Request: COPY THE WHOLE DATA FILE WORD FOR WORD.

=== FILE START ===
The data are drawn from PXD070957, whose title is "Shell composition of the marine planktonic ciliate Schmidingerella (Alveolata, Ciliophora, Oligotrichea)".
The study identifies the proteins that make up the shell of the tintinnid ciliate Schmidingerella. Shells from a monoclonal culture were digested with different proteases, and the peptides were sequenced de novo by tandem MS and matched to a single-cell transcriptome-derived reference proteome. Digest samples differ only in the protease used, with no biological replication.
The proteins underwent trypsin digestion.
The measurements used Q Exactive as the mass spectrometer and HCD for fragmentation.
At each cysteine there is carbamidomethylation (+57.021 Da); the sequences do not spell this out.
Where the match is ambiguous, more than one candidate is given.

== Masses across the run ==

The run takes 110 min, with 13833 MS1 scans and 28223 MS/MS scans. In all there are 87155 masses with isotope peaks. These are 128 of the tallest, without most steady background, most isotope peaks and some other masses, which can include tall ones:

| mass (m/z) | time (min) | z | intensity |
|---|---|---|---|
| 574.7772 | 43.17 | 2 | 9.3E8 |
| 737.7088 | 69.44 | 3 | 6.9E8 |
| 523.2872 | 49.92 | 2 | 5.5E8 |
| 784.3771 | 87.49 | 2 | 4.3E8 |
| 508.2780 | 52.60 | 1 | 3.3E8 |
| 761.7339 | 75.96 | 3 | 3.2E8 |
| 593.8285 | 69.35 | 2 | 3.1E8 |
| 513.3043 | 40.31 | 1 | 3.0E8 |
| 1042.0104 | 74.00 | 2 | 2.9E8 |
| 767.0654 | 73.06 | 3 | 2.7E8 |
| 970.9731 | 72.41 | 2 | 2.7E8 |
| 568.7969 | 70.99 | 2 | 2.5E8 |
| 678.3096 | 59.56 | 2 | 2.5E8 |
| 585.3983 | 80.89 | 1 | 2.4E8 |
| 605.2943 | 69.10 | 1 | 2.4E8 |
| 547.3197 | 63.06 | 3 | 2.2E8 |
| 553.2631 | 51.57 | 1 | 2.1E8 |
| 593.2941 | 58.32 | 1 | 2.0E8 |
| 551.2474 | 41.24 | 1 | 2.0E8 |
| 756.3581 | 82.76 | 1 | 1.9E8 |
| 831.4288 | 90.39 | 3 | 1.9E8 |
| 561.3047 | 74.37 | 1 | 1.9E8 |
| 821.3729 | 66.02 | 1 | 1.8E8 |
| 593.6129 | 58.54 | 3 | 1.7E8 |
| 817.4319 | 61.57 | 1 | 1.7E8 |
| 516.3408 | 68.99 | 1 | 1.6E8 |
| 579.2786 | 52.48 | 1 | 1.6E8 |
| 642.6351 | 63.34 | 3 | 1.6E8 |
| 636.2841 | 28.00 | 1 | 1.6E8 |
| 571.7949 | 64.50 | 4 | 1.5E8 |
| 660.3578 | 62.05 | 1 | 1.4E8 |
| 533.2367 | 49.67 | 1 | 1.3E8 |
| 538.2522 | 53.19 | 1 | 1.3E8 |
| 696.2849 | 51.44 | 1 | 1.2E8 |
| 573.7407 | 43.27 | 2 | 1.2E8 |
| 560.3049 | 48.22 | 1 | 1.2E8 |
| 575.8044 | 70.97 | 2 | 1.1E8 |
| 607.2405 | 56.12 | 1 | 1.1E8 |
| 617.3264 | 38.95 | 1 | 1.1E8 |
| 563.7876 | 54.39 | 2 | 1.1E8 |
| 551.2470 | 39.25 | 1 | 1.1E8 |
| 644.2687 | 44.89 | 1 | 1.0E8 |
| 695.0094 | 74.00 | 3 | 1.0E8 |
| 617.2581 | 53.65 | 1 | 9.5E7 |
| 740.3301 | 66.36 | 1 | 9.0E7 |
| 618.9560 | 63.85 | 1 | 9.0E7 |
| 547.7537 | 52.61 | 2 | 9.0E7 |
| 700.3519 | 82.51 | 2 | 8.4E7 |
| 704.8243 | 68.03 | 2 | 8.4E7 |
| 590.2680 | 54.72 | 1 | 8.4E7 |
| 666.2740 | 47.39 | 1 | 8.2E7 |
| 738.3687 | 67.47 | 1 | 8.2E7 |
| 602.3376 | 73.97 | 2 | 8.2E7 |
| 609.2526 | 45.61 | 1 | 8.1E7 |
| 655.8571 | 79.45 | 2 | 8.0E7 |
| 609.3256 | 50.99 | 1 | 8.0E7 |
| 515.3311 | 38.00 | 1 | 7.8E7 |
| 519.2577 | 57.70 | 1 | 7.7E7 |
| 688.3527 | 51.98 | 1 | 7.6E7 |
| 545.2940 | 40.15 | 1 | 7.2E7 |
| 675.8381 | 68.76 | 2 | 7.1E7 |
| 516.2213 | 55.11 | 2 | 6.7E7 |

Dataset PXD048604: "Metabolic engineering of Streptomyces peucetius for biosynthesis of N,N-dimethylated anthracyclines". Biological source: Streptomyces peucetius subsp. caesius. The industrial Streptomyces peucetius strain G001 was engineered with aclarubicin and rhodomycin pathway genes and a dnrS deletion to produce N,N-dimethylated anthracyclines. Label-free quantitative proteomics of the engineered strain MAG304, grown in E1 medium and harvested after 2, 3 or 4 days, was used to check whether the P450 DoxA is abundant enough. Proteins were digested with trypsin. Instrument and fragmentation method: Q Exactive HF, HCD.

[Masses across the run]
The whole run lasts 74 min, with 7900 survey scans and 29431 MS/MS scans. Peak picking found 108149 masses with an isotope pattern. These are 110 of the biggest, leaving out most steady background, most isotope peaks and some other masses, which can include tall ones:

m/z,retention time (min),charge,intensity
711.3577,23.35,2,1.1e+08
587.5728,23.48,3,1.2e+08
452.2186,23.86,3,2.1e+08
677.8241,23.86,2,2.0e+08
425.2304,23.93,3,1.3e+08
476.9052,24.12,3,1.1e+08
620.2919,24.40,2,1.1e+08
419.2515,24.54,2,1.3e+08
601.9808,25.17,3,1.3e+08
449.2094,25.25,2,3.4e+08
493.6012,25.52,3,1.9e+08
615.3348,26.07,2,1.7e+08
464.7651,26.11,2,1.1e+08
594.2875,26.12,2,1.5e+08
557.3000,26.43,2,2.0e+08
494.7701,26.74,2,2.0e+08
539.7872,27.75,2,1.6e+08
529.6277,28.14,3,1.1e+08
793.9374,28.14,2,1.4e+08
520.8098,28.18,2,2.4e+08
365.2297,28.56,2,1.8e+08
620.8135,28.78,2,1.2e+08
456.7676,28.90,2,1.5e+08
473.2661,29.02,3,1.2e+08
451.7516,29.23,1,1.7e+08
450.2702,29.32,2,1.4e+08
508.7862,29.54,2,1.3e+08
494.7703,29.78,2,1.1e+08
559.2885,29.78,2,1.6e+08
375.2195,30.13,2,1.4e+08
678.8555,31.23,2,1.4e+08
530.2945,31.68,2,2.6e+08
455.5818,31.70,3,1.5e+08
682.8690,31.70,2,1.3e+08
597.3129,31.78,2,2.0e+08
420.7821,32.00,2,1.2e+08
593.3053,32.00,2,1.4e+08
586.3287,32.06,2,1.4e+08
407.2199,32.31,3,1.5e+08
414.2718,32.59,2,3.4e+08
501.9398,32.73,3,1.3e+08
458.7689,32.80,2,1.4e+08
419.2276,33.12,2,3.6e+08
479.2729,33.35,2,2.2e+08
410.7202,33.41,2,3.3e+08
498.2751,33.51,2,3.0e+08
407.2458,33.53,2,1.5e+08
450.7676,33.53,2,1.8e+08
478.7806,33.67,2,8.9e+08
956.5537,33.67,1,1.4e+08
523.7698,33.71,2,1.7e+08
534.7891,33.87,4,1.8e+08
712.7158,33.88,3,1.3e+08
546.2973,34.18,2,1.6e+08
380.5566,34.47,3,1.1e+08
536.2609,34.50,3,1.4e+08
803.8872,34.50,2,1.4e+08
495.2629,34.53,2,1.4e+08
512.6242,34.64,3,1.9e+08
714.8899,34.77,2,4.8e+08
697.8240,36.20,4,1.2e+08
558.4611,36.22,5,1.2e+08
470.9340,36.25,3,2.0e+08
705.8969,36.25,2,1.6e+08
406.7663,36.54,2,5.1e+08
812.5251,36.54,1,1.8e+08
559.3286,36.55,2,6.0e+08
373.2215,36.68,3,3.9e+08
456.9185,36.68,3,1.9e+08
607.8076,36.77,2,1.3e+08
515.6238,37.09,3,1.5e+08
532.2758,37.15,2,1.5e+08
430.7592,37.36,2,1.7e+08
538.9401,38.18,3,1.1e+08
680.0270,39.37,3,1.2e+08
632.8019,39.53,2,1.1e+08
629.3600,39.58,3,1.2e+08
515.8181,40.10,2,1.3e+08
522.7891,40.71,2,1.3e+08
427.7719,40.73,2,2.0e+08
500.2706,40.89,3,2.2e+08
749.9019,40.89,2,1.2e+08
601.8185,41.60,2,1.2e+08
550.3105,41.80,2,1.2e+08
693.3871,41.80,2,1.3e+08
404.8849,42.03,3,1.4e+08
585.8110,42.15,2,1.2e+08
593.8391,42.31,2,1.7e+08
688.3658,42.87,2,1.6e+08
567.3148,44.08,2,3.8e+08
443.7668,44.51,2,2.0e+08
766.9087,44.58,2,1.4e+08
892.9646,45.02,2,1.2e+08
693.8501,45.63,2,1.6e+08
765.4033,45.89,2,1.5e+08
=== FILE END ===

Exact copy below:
The data are drawn from PXD070957, whose title is "Shell composition of the marine planktonic ciliate Schmidingerella (Alveolata, Ciliophora, Oligotrichea)".
The study identifies the proteins that make up the shell of the tintinnid ciliate Schmidingerella. Shells from a monoclonal culture were digested with different proteases, and the peptides were sequenced de novo by tandem MS and matched to a single-cell transcriptome-derived reference proteome. Digest samples differ only in the protease used, with no biological replication.
The proteins underwent trypsin digestion.
The measurements used Q Exactive as the mass spectrometer and HCD for fragmentation.
At each cysteine there is carbamidomethylation (+57.021 Da); the sequences do not spell this out.
Where the match is ambiguous, more than one candidate is given.

== Masses across the run ==

The run takes 110 min, with 13833 MS1 scans and 28223 MS/MS scans. In all there are 87155 masses with isotope peaks. These are 128 of the tallest, without most steady background, most isotope peaks and some other masses, which can include tall ones:

| mass (m/z) | time (min) | z | intensity |
|---|---|---|---|
| 574.7772 | 43.17 | 2 | 9.3E8 |
| 737.7088 | 69.44 | 3 | 6.9E8 |
| 523.2872 | 49.92 | 2 | 5.5E8 |
| 784.3771 | 87.49 | 2 | 4.3E8 |
| 508.2780 | 52.60 | 1 | 3.3E8 |
| 761.7339 | 75.96 | 3 | 3.2E8 |
| 593.8285 | 69.35 | 2 | 3.1E8 |
| 513.3043 | 40.31 | 1 | 3.0E8 |
| 1042.0104 | 74.00 | 2 | 2.9E8 |
| 767.0654 | 73.06 | 3 | 2.7E8 |
| 970.9731 | 72.41 | 2 | 2.7E8 |
| 568.7969 | 70.99 | 2 | 2.5E8 |
| 678.3096 | 59.56 | 2 | 2.5E8 |
| 585.3983 | 80.89 | 1 | 2.4E8 |
| 605.2943 | 69.10 | 1 | 2.4E8 |
| 547.3197 | 63.06 | 3 | 2.2E8 |
| 553.2631 | 51.57 | 1 | 2.1E8 |
| 593.2941 | 58.32 | 1 | 2.0E8 |
| 551.2474 | 41.24 | 1 | 2.0E8 |
| 756.3581 | 82.76 | 1 | 1.9E8 |
| 831.4288 | 90.39 | 3 | 1.9E8 |
| 561.3047 | 74.37 | 1 | 1.9E8 |
| 821.3729 | 66.02 | 1 | 1.8E8 |
| 593.6129 | 58.54 | 3 | 1.7E8 |
| 817.4319 | 61.57 | 1 | 1.7E8 |
| 516.3408 | 68.99 | 1 | 1.6E8 |
| 579.2786 | 52.48 | 1 | 1.6E8 |
| 642.6351 | 63.34 | 3 | 1.6E8 |
| 636.2841 | 28.00 | 1 | 1.6E8 |
| 571.7949 | 64.50 | 4 | 1.5E8 |
| 660.3578 | 62.05 | 1 | 1.4E8 |
| 533.2367 | 49.67 | 1 | 1.3E8 |
| 538.2522 | 53.19 | 1 | 1.3E8 |
| 696.2849 | 51.44 | 1 | 1.2E8 |
| 573.7407 | 43.27 | 2 | 1.2E8 |
| 560.3049 | 48.22 | 1 | 1.2E8 |
| 575.8044 | 70.97 | 2 | 1.1E8 |
| 607.2405 | 56.12 | 1 | 1.1E8 |
| 617.3264 | 38.95 | 1 | 1.1E8 |
| 563.7876 | 54.39 | 2 | 1.1E8 |
| 551.2470 | 39.25 | 1 | 1.1E8 |
| 644.2687 | 44.89 | 1 | 1.0E8 |
| 695.0094 | 74.00 | 3 | 1.0E8 |
| 617.2581 | 53.65 | 1 | 9.5E7 |
| 740.3301 | 66.36 | 1 | 9.0E7 |
| 618.9560 | 63.85 | 1 | 9.0E7 |
| 547.7537 | 52.61 | 2 | 9.0E7 |
| 700.3519 | 82.51 | 2 | 8.4E7 |
| 704.8243 | 68.03 | 2 | 8.4E7 |
| 590.2680 | 54.72 | 1 | 8.4E7 |
| 666.2740 | 47.39 | 1 | 8.2E7 |
| 738.3687 | 67.47 | 1 | 8.2E7 |
| 602.3376 | 73.97 | 2 | 8.2E7 |
| 609.2526 | 45.61 | 1 | 8.1E7 |
| 655.8571 | 79.45 | 2 | 8.0E7 |
| 609.3256 | 50.99 | 1 | 8.0E7 |
| 515.3311 | 38.00 | 1 | 7.8E7 |
| 519.2577 | 57.70 | 1 | 7.7E7 |
| 688.3527 | 51.98 | 1 | 7.6E7 |
| 545.2940 | 40.15 | 1 | 7.2E7 |
| 675.8381 | 68.76 | 2 | 7.1E7 |
| 516.2213 | 55.11 | 2 | 6.7E7 |

Dataset PXD048604: "Metabolic engineering of Streptomyces peucetius for biosynthesis of N,N-dimethylated anthracyclines". Biological source: Streptomyces peucetius subsp. caesius. The industrial Streptomyces peucetius strain G001 was engineered with aclarubicin and rhodomycin pathway genes and a dnrS deletion to produce N,N-dimethylated anthracyclines. Label-free quantitative proteomics of the engineered strain MAG304, grown in E1 medium and harvested after 2, 3 or 4 days, was used to check whether the P450 DoxA is abundant enough. Proteins were digested with trypsin. Instrument and fragmentation method: Q Exactive HF, HCD.

[Masses across the run]
The whole run lasts 74 min, with 7900 survey scans and 29431 MS/MS scans. Peak picking found 108149 masses with an isotope pattern. These are 110 of the biggest, leaving out most steady background, most isotope peaks and some other masses, which can include tall ones:

m/z,retention time (min),charge,intensity
711.3577,23.35,2,1.1e+08
587.5728,23.48,3,1.2e+08
452.2186,23.86,3,2.1e+08
677.8241,23.86,2,2.0e+08
425.2304,23.93,3,1.3e+08
476.9052,24.12,3,1.1e+08
620.2919,24.40,2,1.1e+08
419.2515,24.54,2,1.3e+08
601.9808,25.17,3,1.3e+08
449.2094,25.25,2,3.4e+08
493.6012,25.52,3,1.9e+08
615.3348,26.07,2,1.7e+08
464.7651,26.11,2,1.1e+08
594.2875,26.12,2,1.5e+08
557.3000,26.43,2,2.0e+08
494.7701,26.74,2,2.0e+08
539.7872,27.75,2,1.6e+08
529.6277,28.14,3,1.1e+08
793.9374,28.14,2,1.4e+08
520.8098,28.18,2,2.4e+08
365.2297,28.56,2,1.8e+08
620.8135,28.78,2,1.2e+08
456.7676,28.90,2,1.5e+08
473.2661,29.02,3,1.2e+08
451.7516,29.23,1,1.7e+08
450.2702,29.32,2,1.4e+08
508.7862,29.54,2,1.3e+08
494.7703,29.78,2,1.1e+08
559.2885,29.78,2,1.6e+08
375.2195,30.13,2,1.4e+08
678.8555,31.23,2,1.4e+08
530.2945,31.68,2,2.6e+08
455.5818,31.70,3,1.5e+08
682.8690,31.70,2,1.3e+08
597.3129,31.78,2,2.0e+08
420.7821,32.00,2,1.2e+08
593.3053,32.00,2,1.4e+08
586.3287,32.06,2,1.4e+08
407.2199,32.31,3,1.5e+08
414.2718,32.59,2,3.4e+08
501.9398,32.73,3,1.3e+08
458.7689,32.80,2,1.4e+08
419.2276,33.12,2,3.6e+08
479.2729,33.35,2,2.2e+08
410.7202,33.41,2,3.3e+08
498.2751,33.51,2,3.0e+08
407.2458,33.53,2,1.5e+08
450.7676,33.53,2,1.8e+08
478.7806,33.67,2,8.9e+08
956.5537,33.67,1,1.4e+08
523.7698,33.71,2,1.7e+08
534.7891,33.87,4,1.8e+08
712.7158,33.88,3,1.3e+08
546.2973,34.18,2,1.6e+08
380.5566,34.47,3,1.1e+08
536.2609,34.50,3,1.4e+08
803.8872,34.50,2,1.4e+08
495.2629,34.53,2,1.4e+08
512.6242,34.64,3,1.9e+08
714.8899,34.77,2,4.8e+08
697.8240,36.20,4,1.2e+08
558.4611,36.22,5,1.2e+08
470.9340,36.25,3,2.0e+08
705.8969,36.25,2,1.6e+08
406.7663,36.54,2,5.1e+08
812.5251,36.54,1,1.8e+08
559.3286,36.55,2,6.0e+08
373.2215,36.68,3,3.9e+08
456.9185,36.68,3,1.9e+08
607.8076,36.77,2,1.3e+08
515.6238,37.09,3,1.5e+08
532.2758,37.15,2,1.5e+08
430.7592,37.36,2,1.7e+08
538.9401,38.18,3,1.1e+08
680.0270,39.37,3,1.2e+08
632.8019,39.53,2,1.1e+08
629.3600,39.58,3,1.2e+08
515.8181,40.10,2,1.3e+08
522.7891,40.71,2,1.3e+08
427.7719,40.73,2,2.0e+08
500.2706,40.89,3,2.2e+08
749.9019,40.89,2,1.2e+08
601.8185,41.60,2,1.2e+08
550.3105,41.80,2,1.2e+08
693.3871,41.80,2,1.3e+08
404.8849,42.03,3,1.4e+08
585.8110,42.15,2,1.2e+08
593.8391,42.31,2,1.7e+08
688.3658,42.87,2,1.6e+08
567.3148,44.08,2,3.8e+08
443.7668,44.51,2,2.0e+08
766.9087,44.58,2,1.4e+08
892.9646,45.02,2,1.2e+08
693.8501,45.63,2,1.6e+08
765.4033,45.89,2,1.5e+08